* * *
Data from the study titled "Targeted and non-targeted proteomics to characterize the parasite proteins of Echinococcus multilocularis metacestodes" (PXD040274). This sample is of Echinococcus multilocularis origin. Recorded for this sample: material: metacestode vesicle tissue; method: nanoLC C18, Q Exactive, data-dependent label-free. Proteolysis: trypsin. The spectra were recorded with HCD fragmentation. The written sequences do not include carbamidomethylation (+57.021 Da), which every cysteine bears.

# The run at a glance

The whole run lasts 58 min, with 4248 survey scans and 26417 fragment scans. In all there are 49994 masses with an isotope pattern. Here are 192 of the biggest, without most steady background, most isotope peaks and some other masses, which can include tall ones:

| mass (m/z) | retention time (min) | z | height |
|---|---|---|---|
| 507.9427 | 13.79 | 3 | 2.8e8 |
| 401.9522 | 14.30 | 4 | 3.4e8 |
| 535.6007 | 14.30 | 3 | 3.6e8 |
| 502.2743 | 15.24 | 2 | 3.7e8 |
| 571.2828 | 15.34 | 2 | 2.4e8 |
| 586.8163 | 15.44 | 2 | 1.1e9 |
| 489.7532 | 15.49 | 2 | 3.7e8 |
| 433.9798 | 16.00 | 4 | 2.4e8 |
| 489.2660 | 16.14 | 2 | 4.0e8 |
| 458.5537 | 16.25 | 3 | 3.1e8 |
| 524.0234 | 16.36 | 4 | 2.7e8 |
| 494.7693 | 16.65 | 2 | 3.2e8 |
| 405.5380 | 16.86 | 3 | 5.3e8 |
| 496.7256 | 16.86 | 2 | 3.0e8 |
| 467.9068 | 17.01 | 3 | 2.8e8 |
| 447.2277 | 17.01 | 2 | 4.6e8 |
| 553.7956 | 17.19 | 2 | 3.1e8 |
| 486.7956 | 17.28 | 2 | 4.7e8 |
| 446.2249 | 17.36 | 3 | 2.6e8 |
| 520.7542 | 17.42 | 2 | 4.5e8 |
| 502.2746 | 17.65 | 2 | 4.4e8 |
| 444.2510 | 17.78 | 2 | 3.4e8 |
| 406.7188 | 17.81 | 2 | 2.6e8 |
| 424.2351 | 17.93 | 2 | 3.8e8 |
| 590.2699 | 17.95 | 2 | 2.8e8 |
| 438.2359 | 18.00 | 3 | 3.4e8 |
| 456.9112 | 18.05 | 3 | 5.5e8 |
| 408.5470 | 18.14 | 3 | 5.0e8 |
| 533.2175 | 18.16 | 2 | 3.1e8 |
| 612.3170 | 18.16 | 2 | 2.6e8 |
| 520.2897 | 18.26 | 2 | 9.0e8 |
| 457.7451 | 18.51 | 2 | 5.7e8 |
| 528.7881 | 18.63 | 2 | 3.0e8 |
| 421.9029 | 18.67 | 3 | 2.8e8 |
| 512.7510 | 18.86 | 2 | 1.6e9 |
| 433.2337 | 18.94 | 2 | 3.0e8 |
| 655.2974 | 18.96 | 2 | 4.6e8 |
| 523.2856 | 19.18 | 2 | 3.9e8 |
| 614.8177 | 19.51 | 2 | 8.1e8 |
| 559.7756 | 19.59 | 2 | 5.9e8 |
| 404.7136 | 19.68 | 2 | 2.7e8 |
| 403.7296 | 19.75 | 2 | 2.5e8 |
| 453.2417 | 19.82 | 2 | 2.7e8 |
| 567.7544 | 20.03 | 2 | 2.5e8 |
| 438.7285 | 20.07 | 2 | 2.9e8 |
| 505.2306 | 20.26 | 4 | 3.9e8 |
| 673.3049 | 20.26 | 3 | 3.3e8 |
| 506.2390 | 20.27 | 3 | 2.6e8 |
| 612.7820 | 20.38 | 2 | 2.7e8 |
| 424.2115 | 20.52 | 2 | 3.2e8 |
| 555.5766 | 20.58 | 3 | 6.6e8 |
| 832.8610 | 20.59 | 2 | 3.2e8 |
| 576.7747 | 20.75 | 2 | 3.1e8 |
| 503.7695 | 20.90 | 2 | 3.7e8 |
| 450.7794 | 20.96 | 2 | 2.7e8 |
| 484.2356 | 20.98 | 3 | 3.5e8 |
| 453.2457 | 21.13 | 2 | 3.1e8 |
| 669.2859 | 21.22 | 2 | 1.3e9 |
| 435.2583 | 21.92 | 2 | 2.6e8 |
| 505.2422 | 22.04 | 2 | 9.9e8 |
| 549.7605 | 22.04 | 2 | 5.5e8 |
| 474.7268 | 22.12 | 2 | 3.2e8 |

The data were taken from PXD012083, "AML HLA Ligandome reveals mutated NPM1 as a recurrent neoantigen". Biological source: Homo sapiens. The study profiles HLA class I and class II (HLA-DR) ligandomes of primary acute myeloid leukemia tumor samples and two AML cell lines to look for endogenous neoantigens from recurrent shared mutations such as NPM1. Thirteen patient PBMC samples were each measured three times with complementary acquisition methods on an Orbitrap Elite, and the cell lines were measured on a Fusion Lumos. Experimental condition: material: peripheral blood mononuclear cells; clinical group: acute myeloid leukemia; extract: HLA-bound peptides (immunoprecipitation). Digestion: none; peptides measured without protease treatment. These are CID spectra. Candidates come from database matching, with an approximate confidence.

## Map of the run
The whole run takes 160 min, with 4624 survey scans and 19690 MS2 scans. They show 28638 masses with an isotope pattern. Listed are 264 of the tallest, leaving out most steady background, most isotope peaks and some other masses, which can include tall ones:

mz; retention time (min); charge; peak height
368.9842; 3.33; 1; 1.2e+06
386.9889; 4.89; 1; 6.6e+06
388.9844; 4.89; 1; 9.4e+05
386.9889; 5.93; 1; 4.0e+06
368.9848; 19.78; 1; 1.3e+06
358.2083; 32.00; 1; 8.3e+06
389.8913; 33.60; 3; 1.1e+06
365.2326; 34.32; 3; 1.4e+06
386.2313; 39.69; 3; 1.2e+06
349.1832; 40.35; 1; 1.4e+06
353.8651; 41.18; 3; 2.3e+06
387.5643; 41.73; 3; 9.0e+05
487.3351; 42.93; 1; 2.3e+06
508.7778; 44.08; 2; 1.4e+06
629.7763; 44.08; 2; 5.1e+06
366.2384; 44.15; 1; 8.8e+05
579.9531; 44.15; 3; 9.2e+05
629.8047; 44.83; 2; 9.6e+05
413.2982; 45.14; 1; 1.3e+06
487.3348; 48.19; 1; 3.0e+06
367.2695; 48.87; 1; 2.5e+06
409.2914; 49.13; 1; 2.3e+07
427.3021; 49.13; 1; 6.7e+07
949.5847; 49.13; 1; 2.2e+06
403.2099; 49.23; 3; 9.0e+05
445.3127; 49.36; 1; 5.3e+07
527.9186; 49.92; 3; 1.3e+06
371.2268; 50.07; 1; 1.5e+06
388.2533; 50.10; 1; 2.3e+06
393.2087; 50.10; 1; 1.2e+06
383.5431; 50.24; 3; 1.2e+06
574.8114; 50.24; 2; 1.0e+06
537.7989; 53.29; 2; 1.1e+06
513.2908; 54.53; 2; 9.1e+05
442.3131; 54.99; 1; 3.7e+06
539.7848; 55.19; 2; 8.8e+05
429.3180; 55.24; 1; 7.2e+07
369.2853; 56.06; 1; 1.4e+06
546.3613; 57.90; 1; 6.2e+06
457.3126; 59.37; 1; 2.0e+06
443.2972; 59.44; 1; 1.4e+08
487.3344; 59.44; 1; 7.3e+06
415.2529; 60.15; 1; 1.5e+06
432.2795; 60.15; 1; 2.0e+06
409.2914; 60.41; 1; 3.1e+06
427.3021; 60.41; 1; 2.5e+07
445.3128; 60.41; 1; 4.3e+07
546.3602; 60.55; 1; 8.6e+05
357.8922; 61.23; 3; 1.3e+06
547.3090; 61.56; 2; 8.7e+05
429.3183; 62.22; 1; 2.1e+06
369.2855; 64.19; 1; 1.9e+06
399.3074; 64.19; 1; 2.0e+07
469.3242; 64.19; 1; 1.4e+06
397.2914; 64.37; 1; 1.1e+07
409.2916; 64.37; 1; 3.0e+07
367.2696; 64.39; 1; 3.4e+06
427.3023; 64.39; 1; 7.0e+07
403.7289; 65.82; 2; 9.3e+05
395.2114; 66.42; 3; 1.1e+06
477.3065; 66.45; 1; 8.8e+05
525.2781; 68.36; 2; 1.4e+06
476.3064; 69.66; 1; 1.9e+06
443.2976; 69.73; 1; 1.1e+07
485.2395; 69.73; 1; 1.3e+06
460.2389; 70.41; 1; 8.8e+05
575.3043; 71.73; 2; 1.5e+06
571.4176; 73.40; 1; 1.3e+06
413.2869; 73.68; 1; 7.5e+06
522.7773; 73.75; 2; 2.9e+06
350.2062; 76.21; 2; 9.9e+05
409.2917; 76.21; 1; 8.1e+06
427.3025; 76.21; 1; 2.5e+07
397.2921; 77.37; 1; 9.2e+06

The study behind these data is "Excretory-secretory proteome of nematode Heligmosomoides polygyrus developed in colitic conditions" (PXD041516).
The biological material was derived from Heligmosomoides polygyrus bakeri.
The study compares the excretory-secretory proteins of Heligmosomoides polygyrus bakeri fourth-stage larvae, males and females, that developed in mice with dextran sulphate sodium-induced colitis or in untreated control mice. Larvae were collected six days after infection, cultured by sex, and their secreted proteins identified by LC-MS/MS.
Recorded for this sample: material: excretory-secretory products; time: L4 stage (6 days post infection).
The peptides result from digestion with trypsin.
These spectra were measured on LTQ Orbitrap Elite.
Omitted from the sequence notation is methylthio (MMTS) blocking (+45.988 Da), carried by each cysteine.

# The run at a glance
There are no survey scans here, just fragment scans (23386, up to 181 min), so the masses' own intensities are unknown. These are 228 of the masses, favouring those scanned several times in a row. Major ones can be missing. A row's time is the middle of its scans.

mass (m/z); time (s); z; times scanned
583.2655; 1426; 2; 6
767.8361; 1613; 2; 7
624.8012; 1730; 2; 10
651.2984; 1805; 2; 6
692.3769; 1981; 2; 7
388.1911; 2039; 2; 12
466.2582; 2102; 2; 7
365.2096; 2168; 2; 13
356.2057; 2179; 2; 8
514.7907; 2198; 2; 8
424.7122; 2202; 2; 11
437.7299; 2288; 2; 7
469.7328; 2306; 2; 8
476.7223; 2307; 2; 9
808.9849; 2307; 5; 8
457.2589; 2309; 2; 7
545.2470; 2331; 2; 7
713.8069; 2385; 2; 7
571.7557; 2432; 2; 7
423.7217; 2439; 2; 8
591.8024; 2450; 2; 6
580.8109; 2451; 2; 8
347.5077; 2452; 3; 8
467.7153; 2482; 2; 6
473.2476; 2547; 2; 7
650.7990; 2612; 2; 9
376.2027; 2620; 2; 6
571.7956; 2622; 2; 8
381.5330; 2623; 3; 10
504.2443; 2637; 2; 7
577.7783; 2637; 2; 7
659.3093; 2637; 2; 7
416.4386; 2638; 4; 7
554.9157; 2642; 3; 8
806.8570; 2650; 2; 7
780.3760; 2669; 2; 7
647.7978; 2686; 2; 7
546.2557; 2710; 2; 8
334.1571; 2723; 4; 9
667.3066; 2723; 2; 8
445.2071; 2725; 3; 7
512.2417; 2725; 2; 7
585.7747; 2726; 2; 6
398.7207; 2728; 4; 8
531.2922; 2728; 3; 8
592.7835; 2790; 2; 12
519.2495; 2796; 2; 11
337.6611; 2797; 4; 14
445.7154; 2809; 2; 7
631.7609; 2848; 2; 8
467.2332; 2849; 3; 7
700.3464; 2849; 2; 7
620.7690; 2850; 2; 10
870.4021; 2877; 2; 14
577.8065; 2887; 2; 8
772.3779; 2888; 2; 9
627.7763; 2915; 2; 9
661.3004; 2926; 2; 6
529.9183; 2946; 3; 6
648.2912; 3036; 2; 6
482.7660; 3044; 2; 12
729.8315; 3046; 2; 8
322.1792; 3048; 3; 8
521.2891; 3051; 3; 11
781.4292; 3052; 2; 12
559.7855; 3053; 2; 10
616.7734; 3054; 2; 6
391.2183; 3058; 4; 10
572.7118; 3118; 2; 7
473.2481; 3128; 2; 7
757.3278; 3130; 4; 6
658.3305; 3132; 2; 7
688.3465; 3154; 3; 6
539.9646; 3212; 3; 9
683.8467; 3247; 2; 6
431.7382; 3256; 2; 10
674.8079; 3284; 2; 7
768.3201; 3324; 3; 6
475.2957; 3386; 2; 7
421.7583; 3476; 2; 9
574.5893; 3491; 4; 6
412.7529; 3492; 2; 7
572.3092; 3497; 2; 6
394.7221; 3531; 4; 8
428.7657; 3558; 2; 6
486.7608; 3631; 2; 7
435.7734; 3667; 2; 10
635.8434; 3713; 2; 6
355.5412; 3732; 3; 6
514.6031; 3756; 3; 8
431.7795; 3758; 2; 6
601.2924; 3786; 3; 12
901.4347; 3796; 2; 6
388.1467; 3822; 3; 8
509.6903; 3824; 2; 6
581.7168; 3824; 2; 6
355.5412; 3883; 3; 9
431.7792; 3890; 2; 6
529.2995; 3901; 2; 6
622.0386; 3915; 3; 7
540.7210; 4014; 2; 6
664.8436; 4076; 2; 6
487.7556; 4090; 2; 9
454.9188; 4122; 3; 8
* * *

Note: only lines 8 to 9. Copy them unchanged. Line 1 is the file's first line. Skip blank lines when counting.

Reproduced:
| 535.6007 | 14.30 | 3 | 3.6e8 |
| 502.2743 | 15.24 | 2 | 3.7e8 |